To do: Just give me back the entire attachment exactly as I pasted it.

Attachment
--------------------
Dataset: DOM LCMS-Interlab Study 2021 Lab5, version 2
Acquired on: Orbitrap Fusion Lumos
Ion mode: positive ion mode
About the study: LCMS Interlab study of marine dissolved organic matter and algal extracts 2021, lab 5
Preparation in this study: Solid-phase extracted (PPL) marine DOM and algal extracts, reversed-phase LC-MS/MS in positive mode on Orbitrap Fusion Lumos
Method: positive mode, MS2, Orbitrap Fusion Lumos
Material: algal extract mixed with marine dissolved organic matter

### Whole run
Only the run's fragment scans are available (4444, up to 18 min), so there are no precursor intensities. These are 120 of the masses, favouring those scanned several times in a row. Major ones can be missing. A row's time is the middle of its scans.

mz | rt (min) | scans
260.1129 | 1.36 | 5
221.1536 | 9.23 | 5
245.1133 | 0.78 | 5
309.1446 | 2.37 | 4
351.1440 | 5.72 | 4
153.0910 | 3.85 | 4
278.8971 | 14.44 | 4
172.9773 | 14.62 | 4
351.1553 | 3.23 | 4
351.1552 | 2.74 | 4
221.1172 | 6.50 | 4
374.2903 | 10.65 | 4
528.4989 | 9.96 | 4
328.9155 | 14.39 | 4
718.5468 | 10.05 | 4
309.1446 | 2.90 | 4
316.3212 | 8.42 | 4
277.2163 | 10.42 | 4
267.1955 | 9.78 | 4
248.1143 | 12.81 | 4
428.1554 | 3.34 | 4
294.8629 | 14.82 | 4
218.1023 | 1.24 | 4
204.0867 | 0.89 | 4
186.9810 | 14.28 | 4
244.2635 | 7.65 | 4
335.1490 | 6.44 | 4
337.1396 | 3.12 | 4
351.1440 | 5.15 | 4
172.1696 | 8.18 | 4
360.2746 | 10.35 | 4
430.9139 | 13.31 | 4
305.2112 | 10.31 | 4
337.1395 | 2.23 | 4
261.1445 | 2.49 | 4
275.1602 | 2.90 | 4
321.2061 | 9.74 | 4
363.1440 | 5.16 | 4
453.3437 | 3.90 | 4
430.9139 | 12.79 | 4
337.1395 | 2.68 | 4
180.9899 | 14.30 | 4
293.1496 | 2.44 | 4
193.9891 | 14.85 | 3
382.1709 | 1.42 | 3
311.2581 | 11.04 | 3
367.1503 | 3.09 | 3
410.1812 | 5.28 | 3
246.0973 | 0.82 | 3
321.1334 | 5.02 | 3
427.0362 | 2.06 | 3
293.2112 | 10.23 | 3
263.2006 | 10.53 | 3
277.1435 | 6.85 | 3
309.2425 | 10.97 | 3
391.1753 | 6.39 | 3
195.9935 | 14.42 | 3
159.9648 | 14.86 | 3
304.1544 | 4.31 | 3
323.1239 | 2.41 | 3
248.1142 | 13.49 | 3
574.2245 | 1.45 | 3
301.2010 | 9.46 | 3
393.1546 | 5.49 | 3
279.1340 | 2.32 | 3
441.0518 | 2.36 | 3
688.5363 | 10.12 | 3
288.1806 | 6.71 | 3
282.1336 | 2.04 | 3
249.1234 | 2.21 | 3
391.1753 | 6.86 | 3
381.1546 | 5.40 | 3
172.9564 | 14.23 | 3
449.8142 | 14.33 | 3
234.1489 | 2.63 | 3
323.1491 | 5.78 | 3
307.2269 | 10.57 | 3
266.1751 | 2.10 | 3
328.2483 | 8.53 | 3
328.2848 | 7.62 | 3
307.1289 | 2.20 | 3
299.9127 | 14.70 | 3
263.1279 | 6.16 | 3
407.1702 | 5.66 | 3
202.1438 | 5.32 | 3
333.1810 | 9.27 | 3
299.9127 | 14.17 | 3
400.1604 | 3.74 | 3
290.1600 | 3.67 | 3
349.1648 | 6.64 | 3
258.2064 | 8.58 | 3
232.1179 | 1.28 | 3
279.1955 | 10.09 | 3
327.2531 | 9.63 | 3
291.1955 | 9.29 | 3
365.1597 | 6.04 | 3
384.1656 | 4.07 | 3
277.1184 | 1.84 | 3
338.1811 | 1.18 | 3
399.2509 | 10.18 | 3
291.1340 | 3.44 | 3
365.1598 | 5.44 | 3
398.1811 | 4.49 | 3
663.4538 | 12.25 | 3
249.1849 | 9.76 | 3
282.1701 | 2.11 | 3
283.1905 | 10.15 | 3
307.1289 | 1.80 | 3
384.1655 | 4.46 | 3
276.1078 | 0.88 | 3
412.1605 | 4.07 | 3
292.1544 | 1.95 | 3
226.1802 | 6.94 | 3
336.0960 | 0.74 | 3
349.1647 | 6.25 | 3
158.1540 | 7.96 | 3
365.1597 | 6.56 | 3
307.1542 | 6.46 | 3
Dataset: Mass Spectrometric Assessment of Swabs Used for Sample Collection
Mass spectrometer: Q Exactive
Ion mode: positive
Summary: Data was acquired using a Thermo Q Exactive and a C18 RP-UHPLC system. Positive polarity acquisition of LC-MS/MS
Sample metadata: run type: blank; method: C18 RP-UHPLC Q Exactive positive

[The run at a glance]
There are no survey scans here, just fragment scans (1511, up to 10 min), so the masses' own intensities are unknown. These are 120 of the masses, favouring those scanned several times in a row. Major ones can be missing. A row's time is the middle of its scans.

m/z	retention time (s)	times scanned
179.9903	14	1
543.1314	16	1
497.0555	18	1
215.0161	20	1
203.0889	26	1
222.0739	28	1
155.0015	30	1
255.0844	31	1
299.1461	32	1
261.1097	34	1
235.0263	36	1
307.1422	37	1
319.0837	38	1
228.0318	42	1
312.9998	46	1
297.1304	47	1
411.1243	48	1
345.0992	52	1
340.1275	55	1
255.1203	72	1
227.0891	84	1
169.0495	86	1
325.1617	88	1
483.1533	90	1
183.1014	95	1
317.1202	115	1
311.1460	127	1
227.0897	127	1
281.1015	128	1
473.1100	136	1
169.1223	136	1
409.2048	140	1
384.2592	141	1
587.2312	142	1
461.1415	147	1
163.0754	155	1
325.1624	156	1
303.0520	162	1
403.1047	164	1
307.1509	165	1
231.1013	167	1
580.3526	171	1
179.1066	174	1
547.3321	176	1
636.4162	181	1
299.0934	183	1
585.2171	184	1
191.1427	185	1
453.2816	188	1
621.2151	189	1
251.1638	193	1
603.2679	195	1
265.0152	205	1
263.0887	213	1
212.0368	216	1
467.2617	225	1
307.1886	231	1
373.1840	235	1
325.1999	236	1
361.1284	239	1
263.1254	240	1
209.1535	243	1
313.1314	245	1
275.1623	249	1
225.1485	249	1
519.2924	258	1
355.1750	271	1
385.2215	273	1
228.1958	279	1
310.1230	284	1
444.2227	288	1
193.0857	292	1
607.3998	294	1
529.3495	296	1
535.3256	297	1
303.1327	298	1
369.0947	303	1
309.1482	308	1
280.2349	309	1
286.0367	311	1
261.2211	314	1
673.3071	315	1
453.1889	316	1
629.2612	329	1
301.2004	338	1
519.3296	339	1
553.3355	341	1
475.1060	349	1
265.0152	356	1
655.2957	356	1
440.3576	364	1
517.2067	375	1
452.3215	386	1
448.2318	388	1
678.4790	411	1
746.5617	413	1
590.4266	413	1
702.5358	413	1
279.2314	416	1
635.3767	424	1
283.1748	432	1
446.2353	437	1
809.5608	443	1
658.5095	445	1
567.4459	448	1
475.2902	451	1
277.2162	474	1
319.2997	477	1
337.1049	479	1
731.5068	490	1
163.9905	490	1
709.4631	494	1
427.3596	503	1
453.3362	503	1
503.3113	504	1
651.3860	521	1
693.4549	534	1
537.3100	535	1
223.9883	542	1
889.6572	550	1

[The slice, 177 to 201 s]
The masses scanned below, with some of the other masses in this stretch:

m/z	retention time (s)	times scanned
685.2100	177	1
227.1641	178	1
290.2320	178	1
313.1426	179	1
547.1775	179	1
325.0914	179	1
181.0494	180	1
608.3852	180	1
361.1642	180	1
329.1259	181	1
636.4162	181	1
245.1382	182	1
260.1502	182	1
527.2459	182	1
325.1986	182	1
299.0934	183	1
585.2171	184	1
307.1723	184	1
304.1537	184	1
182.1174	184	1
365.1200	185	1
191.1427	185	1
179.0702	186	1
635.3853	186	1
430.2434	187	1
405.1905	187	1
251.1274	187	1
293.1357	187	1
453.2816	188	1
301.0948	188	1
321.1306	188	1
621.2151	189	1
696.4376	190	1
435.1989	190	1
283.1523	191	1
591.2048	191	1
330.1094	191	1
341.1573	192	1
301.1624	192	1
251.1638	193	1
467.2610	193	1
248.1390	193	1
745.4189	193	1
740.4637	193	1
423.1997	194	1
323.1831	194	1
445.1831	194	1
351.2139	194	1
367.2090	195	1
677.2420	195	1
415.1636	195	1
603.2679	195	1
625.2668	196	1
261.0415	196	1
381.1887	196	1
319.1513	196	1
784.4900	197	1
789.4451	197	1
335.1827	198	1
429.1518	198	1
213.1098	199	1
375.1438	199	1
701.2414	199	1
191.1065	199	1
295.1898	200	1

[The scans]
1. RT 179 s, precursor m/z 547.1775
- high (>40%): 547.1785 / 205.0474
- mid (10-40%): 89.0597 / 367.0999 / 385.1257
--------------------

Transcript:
Dataset: DOM LCMS-Interlab Study 2021 Lab5, version 2
Acquired on: Orbitrap Fusion Lumos
Ion mode: positive ion mode
About the study: LCMS Interlab study of marine dissolved organic matter and algal extracts 2021, lab 5
Preparation in this study: Solid-phase extracted (PPL) marine DOM and algal extracts, reversed-phase LC-MS/MS in positive mode on Orbitrap Fusion Lumos
Method: positive mode, MS2, Orbitrap Fusion Lumos
Material: algal extract mixed with marine dissolved organic matter

### Whole run
Only the run's fragment scans are available (4444, up to 18 min), so there are no precursor intensities. These are 120 of the masses, favouring those scanned several times in a row. Major ones can be missing. A row's time is the middle of its scans.

mz | rt (min) | scans
260.1129 | 1.36 | 5
221.1536 | 9.23 | 5
245.1133 | 0.78 | 5
309.1446 | 2.37 | 4
351.1440 | 5.72 | 4
153.0910 | 3.85 | 4
278.8971 | 14.44 | 4
172.9773 | 14.62 | 4
351.1553 | 3.23 | 4
351.1552 | 2.74 | 4
221.1172 | 6.50 | 4
374.2903 | 10.65 | 4
528.4989 | 9.96 | 4
328.9155 | 14.39 | 4
718.5468 | 10.05 | 4
309.1446 | 2.90 | 4
316.3212 | 8.42 | 4
277.2163 | 10.42 | 4
267.1955 | 9.78 | 4
248.1143 | 12.81 | 4
428.1554 | 3.34 | 4
294.8629 | 14.82 | 4
218.1023 | 1.24 | 4
204.0867 | 0.89 | 4
186.9810 | 14.28 | 4
244.2635 | 7.65 | 4
335.1490 | 6.44 | 4
337.1396 | 3.12 | 4
351.1440 | 5.15 | 4
172.1696 | 8.18 | 4
360.2746 | 10.35 | 4
430.9139 | 13.31 | 4
305.2112 | 10.31 | 4
337.1395 | 2.23 | 4
261.1445 | 2.49 | 4
275.1602 | 2.90 | 4
321.2061 | 9.74 | 4
363.1440 | 5.16 | 4
453.3437 | 3.90 | 4
430.9139 | 12.79 | 4
337.1395 | 2.68 | 4
180.9899 | 14.30 | 4
293.1496 | 2.44 | 4
193.9891 | 14.85 | 3
382.1709 | 1.42 | 3
311.2581 | 11.04 | 3
367.1503 | 3.09 | 3
410.1812 | 5.28 | 3
246.0973 | 0.82 | 3
321.1334 | 5.02 | 3
427.0362 | 2.06 | 3
293.2112 | 10.23 | 3
263.2006 | 10.53 | 3
277.1435 | 6.85 | 3
309.2425 | 10.97 | 3
391.1753 | 6.39 | 3
195.9935 | 14.42 | 3
159.9648 | 14.86 | 3
304.1544 | 4.31 | 3
323.1239 | 2.41 | 3
248.1142 | 13.49 | 3
574.2245 | 1.45 | 3
301.2010 | 9.46 | 3
393.1546 | 5.49 | 3
279.1340 | 2.32 | 3
441.0518 | 2.36 | 3
688.5363 | 10.12 | 3
288.1806 | 6.71 | 3
282.1336 | 2.04 | 3
249.1234 | 2.21 | 3
391.1753 | 6.86 | 3
381.1546 | 5.40 | 3
172.9564 | 14.23 | 3
449.8142 | 14.33 | 3
234.1489 | 2.63 | 3
323.1491 | 5.78 | 3
307.2269 | 10.57 | 3
266.1751 | 2.10 | 3
328.2483 | 8.53 | 3
328.2848 | 7.62 | 3
307.1289 | 2.20 | 3
299.9127 | 14.70 | 3
263.1279 | 6.16 | 3
407.1702 | 5.66 | 3
202.1438 | 5.32 | 3
333.1810 | 9.27 | 3
299.9127 | 14.17 | 3
400.1604 | 3.74 | 3
290.1600 | 3.67 | 3
349.1648 | 6.64 | 3
258.2064 | 8.58 | 3
232.1179 | 1.28 | 3
279.1955 | 10.09 | 3
327.2531 | 9.63 | 3
291.1955 | 9.29 | 3
365.1597 | 6.04 | 3
384.1656 | 4.07 | 3
277.1184 | 1.84 | 3
338.1811 | 1.18 | 3
399.2509 | 10.18 | 3
291.1340 | 3.44 | 3
365.1598 | 5.44 | 3
398.1811 | 4.49 | 3
663.4538 | 12.25 | 3
249.1849 | 9.76 | 3
282.1701 | 2.11 | 3
283.1905 | 10.15 | 3
307.1289 | 1.80 | 3
384.1655 | 4.46 | 3
276.1078 | 0.88 | 3
412.1605 | 4.07 | 3
292.1544 | 1.95 | 3
226.1802 | 6.94 | 3
336.0960 | 0.74 | 3
349.1647 | 6.25 | 3
158.1540 | 7.96 | 3
365.1597 | 6.56 | 3
307.1542 | 6.46 | 3
Dataset: Mass Spectrometric Assessment of Swabs Used for Sample Collection
Mass spectrometer: Q Exactive
Ion mode: positive
Summary: Data was acquired using a Thermo Q Exactive and a C18 RP-UHPLC system. Positive polarity acquisition of LC-MS/MS
Sample metadata: run type: blank; method: C18 RP-UHPLC Q Exactive positive

[The run at a glance]
There are no survey scans here, just fragment scans (1511, up to 10 min), so the masses' own intensities are unknown. These are 120 of the masses, favouring those scanned several times in a row. Major ones can be missing. A row's time is the middle of its scans.

m/z	retention time (s)	times scanned
179.9903	14	1
543.1314	16	1
497.0555	18	1
215.0161	20	1
203.0889	26	1
222.0739	28	1
155.0015	30	1
255.0844	31	1
299.1461	32	1
261.1097	34	1
235.0263	36	1
307.1422	37	1
319.0837	38	1
228.0318	42	1
312.9998	46	1
297.1304	47	1
411.1243	48	1
345.0992	52	1
340.1275	55	1
255.1203	72	1
227.0891	84	1
169.0495	86	1
325.1617	88	1
483.1533	90	1
183.1014	95	1
317.1202	115	1
311.1460	127	1
227.0897	127	1
281.1015	128	1
473.1100	136	1
169.1223	136	1
409.2048	140	1
384.2592	141	1
587.2312	142	1
461.1415	147	1
163.0754	155	1
325.1624	156	1
303.0520	162	1
403.1047	164	1
307.1509	165	1
231.1013	167	1
580.3526	171	1
179.1066	174	1
547.3321	176	1
636.4162	181	1
299.0934	183	1
585.2171	184	1
191.1427	185	1
453.2816	188	1
621.2151	189	1
251.1638	193	1
603.2679	195	1
265.0152	205	1
263.0887	213	1
212.0368	216	1
467.2617	225	1
307.1886	231	1
373.1840	235	1
325.1999	236	1
361.1284	239	1
263.1254	240	1
209.1535	243	1
313.1314	245	1
275.1623	249	1
225.1485	249	1
519.2924	258	1
355.1750	271	1
385.2215	273	1
228.1958	279	1
310.1230	284	1
444.2227	288	1
193.0857	292	1
607.3998	294	1
529.3495	296	1
535.3256	297	1
303.1327	298	1
369.0947	303	1
309.1482	308	1
280.2349	309	1
286.0367	311	1
261.2211	314	1
673.3071	315	1
453.1889	316	1
629.2612	329	1
301.2004	338	1
519.3296	339	1
553.3355	341	1
475.1060	349	1
265.0152	356	1
655.2957	356	1
440.3576	364	1
517.2067	375	1
452.3215	386	1
448.2318	388	1
678.4790	411	1
746.5617	413	1
590.4266	413	1
702.5358	413	1
279.2314	416	1
635.3767	424	1
283.1748	432	1
446.2353	437	1
809.5608	443	1
658.5095	445	1
567.4459	448	1
475.2902	451	1
277.2162	474	1
319.2997	477	1
337.1049	479	1
731.5068	490	1
163.9905	490	1
709.4631	494	1
427.3596	503	1
453.3362	503	1
503.3113	504	1
651.3860	521	1
693.4549	534	1
537.3100	535	1
223.9883	542	1
889.6572	550	1

[The slice, 177 to 201 s]
The masses scanned below, with some of the other masses in this stretch:

m/z	retention time (s)	times scanned
685.2100	177	1
227.1641	178	1
290.2320	178	1
313.1426	179	1
547.1775	179	1
325.0914	179	1
181.0494	180	1
608.3852	180	1
361.1642	180	1
329.1259	181	1
636.4162	181	1
245.1382	182	1
260.1502	182	1
527.2459	182	1
325.1986	182	1
299.0934	183	1
585.2171	184	1
307.1723	184	1
304.1537	184	1
182.1174	184	1
365.1200	185	1
191.1427	185	1
179.0702	186	1
635.3853	186	1
430.2434	187	1
405.1905	187	1
251.1274	187	1
293.1357	187	1
453.2816	188	1
301.0948	188	1
321.1306	188	1
621.2151	189	1
696.4376	190	1
435.1989	190	1
283.1523	191	1
591.2048	191	1
330.1094	191	1
341.1573	192	1
301.1624	192	1
251.1638	193	1
467.2610	193	1
248.1390	193	1
745.4189	193	1
740.4637	193	1
423.1997	194	1
323.1831	194	1
445.1831	194	1
351.2139	194	1
367.2090	195	1
677.2420	195	1
415.1636	195	1
603.2679	195	1
625.2668	196	1
261.0415	196	1
381.1887	196	1
319.1513	196	1
784.4900	197	1
789.4451	197	1
335.1827	198	1
429.1518	198	1
213.1098	199	1
375.1438	199	1
701.2414	199	1
191.1065	199	1
295.1898	200	1

[The scans]
1. RT 179 s, precursor m/z 547.1775
- high (>40%): 547.1785 / 205.0474
- mid (10-40%): 89.0597 / 367.0999 / 385.1257